GMPV
Geochemistry, Mineralogy, Petrology & Volcanology

#mineralmonday : sengierite

#mineralmonday : sengierite

#mineralmonday: your weekly* dose of obscure mineralogy, every Monday** [*not guaranteed; **or possibly Tuesday-Sunday]

What is it? Sengierite: Cu2(UO2)2V2O8.6(H2O)

What’s it made of? A few useful metals – copper (Cu), vanadium (V), uranium (U), plus oxygen (O) and water (H2O).

So by ‘useful’ you mean ‘radioactive’? Pretty much. The main reason people have been interested in this kind of mineral is the (very radioactive) uranium, which is important for nuclear power and military uses. The copper (not radioactive) is also useful though – this is a secondary mineral that is often found in mines where copper and uranium are extracted together.

Sengierite, from Leon Hupperichs via wikimedia.org

Secondary mineral? Like second class? That seems harsh. Basically, primary minerals are the ones that form when the rock is forming in the first place, so if the rock is crystallising from a liquid or magma, the minerals that form at that point are primary. If this rock then gets weathered, or maybe some water passes through it, new minerals can sometimes form – these are the secondary minerals.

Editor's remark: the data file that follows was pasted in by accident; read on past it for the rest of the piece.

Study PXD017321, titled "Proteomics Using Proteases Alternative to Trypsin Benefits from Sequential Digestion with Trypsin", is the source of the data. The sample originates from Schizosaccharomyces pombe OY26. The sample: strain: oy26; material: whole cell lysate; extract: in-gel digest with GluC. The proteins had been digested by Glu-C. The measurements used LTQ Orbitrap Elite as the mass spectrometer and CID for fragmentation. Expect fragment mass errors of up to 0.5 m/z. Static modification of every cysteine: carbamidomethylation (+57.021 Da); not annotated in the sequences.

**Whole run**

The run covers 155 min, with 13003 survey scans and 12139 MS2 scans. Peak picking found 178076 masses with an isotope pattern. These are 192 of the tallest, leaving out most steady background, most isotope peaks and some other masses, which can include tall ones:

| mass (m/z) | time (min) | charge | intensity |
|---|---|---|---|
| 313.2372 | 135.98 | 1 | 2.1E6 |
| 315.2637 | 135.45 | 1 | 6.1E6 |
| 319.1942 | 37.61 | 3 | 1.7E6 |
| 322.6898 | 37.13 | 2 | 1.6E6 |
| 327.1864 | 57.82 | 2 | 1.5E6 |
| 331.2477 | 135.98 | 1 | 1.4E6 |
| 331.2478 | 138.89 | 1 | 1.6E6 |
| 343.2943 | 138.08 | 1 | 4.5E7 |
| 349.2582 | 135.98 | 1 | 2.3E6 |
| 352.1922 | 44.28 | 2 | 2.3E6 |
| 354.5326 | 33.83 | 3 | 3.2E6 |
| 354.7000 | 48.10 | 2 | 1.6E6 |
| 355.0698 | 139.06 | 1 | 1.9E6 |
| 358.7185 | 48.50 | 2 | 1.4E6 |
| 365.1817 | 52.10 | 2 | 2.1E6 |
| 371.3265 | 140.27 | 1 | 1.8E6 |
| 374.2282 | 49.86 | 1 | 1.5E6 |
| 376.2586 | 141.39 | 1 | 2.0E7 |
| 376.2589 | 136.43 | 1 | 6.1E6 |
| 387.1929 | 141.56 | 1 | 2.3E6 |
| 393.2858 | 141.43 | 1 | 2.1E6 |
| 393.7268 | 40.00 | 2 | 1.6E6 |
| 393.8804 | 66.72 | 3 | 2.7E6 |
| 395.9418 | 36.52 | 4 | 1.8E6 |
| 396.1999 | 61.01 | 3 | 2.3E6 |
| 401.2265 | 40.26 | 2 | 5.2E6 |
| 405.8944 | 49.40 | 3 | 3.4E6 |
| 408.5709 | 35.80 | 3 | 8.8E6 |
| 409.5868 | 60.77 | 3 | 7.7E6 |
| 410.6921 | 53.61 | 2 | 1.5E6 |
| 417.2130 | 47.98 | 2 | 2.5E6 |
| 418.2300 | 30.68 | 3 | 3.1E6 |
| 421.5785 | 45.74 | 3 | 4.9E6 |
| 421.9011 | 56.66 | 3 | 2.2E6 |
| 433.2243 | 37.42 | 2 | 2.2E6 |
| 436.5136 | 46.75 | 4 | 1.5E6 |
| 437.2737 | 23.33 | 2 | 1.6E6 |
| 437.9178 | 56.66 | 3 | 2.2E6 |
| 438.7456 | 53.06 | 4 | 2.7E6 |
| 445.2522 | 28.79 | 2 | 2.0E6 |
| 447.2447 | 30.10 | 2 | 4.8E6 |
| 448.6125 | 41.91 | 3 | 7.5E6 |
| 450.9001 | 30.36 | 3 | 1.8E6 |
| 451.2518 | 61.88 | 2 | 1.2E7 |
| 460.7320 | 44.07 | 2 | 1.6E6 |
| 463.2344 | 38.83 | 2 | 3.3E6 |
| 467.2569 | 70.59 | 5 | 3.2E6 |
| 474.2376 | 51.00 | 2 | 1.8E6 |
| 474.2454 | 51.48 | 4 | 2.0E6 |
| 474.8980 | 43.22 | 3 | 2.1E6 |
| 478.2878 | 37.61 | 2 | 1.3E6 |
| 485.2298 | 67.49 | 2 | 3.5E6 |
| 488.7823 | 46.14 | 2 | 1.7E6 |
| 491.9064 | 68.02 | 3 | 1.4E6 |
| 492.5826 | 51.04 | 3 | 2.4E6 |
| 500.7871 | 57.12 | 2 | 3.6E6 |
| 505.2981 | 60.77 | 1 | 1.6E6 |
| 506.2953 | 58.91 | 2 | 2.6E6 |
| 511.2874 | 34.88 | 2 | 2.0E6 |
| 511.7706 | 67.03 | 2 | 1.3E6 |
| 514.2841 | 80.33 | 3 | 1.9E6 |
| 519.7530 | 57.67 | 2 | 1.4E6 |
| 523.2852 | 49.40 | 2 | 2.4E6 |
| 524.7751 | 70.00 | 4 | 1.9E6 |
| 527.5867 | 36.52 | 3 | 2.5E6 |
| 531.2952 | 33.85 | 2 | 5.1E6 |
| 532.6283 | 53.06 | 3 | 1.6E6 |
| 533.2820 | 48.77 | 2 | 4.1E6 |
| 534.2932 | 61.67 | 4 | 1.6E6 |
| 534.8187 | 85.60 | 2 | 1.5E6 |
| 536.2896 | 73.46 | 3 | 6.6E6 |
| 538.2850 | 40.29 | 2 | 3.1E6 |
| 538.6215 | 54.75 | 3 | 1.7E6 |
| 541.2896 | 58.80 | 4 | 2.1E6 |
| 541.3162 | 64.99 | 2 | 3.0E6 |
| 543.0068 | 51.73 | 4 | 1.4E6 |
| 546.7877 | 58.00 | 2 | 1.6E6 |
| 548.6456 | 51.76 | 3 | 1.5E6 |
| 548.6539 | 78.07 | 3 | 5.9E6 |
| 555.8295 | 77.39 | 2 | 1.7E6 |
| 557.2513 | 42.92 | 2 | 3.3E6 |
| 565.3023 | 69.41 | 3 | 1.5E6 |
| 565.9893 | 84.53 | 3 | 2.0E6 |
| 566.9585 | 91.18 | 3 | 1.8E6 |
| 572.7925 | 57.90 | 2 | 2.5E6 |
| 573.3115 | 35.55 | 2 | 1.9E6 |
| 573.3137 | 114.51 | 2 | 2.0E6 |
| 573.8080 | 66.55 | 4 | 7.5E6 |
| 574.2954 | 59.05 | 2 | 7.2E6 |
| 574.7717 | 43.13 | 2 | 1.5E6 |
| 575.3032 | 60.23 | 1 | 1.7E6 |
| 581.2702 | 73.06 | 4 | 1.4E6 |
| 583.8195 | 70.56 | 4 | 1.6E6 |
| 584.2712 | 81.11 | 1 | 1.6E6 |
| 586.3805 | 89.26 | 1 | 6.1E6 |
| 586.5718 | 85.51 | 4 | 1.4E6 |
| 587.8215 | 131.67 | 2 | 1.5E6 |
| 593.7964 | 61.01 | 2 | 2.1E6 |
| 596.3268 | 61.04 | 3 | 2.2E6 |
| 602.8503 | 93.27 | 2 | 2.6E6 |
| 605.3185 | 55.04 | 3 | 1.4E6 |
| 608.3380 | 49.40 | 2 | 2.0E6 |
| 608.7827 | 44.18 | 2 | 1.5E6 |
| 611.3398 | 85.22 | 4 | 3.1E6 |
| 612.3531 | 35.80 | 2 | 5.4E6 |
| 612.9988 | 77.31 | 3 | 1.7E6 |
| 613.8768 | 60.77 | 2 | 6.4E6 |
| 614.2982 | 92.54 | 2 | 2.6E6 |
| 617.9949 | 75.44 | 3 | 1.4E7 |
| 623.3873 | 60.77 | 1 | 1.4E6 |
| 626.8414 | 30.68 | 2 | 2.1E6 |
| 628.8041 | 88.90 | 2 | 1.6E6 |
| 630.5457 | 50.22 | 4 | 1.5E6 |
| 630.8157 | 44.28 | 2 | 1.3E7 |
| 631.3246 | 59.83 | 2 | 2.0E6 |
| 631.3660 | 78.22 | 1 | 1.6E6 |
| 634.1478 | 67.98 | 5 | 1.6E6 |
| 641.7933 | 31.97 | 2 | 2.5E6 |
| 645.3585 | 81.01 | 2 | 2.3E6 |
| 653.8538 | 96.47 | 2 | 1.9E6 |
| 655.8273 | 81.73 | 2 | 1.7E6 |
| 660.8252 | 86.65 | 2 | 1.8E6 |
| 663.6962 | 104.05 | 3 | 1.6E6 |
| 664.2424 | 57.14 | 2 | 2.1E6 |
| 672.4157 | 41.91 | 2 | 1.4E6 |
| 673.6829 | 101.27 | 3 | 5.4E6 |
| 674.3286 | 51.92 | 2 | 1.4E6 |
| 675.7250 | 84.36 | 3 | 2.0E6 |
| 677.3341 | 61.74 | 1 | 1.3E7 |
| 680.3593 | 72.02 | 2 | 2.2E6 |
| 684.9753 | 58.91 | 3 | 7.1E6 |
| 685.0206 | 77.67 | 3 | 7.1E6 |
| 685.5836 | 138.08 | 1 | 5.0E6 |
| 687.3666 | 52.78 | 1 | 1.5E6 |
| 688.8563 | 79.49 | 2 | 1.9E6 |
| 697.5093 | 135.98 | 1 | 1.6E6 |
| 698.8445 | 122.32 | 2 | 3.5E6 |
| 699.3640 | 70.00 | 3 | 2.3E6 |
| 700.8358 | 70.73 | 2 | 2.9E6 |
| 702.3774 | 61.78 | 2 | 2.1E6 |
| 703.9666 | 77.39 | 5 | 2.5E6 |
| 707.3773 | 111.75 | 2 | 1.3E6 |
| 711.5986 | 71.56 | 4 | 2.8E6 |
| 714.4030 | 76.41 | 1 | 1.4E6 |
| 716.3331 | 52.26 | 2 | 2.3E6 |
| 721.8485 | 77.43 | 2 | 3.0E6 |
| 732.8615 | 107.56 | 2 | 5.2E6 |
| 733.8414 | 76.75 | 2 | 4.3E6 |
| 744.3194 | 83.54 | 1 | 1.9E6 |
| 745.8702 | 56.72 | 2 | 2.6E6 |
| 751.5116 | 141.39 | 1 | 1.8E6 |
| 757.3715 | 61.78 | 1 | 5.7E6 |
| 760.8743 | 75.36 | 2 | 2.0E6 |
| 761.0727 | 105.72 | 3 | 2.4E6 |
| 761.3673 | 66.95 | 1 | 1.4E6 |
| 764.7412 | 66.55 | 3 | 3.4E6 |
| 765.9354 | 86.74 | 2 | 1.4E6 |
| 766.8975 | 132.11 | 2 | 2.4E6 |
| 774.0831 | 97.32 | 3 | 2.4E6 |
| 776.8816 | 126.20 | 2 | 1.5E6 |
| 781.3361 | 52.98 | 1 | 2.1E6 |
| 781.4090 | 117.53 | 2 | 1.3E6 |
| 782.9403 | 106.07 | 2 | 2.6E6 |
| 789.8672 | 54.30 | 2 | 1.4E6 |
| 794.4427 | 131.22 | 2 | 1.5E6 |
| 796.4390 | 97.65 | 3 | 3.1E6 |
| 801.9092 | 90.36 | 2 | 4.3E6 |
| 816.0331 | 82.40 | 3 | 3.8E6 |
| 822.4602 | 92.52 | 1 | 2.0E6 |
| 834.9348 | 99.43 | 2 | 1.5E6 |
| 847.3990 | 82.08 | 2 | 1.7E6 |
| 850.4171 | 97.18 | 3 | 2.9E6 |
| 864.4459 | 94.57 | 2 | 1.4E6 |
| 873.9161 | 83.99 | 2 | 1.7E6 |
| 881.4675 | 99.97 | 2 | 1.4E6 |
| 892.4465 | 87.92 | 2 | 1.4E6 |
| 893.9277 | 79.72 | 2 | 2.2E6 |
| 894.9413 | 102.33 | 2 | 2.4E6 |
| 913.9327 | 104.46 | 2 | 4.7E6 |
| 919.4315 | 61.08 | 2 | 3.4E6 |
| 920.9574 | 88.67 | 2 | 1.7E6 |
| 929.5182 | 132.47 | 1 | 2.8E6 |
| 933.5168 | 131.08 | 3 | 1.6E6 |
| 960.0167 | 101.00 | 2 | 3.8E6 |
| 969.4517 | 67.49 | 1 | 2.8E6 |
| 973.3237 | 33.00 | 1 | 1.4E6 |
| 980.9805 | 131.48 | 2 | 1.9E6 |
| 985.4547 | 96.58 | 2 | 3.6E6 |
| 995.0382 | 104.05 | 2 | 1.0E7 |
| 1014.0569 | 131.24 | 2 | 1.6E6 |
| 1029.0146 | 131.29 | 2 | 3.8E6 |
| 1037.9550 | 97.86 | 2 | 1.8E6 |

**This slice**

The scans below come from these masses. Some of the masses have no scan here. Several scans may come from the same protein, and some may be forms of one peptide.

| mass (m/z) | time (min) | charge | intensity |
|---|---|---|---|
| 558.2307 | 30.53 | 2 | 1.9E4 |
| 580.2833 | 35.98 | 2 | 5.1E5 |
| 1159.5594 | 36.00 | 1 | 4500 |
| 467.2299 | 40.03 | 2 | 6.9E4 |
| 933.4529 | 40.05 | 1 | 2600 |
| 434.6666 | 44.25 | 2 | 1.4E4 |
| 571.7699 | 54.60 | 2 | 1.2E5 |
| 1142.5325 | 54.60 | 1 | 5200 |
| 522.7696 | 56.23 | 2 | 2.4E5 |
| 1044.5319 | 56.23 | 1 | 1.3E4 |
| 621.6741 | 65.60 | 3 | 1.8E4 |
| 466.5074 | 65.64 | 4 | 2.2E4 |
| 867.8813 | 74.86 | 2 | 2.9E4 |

I see, so it’s more like an caterpillar becoming a beautiful butterfly? Something like that. These secondary minerals are often hydrous, meaning they have water explicitly in their structure. That doesn’t mean the mineral is just wet, but rather there is a specific place for the water in the lattice of atoms. You can see this is the case for sengierite because of the 6(H2O) at the end of the formula.

So is it pretty? Absolutely. This one is a beautiful bottle green to apple green colour. It also has what we call a vitreous to adamantine lustre (lustre describes how light interacts with the mineral – vitreous is kind of like glass, adamantine is like a diamond). Probably best to avoid radioactive crystals for use in jewelery though…

Do you have a favourite obscure mineral? Want to write about it? Contact us and give it a go!

Mike Jollands
Mike Jollands is an experimental petrologist at the University of Lausanne in Switzerland. He studies the diffusion and substitution mechanisms of trace elements, making use of high temperature and pressure equipment to simulate volcanic and mantle conditions. www.mikejollands.com

Leave a Reply

Your email address will not be published. Required fields are marked *

You may use these HTML tags and attributes: <a href="" title=""> <abbr title=""> <acronym title=""> <b> <blockquote cite=""> <cite> <code> <del datetime=""> <em> <i> <q cite=""> <s> <strike> <strong>

*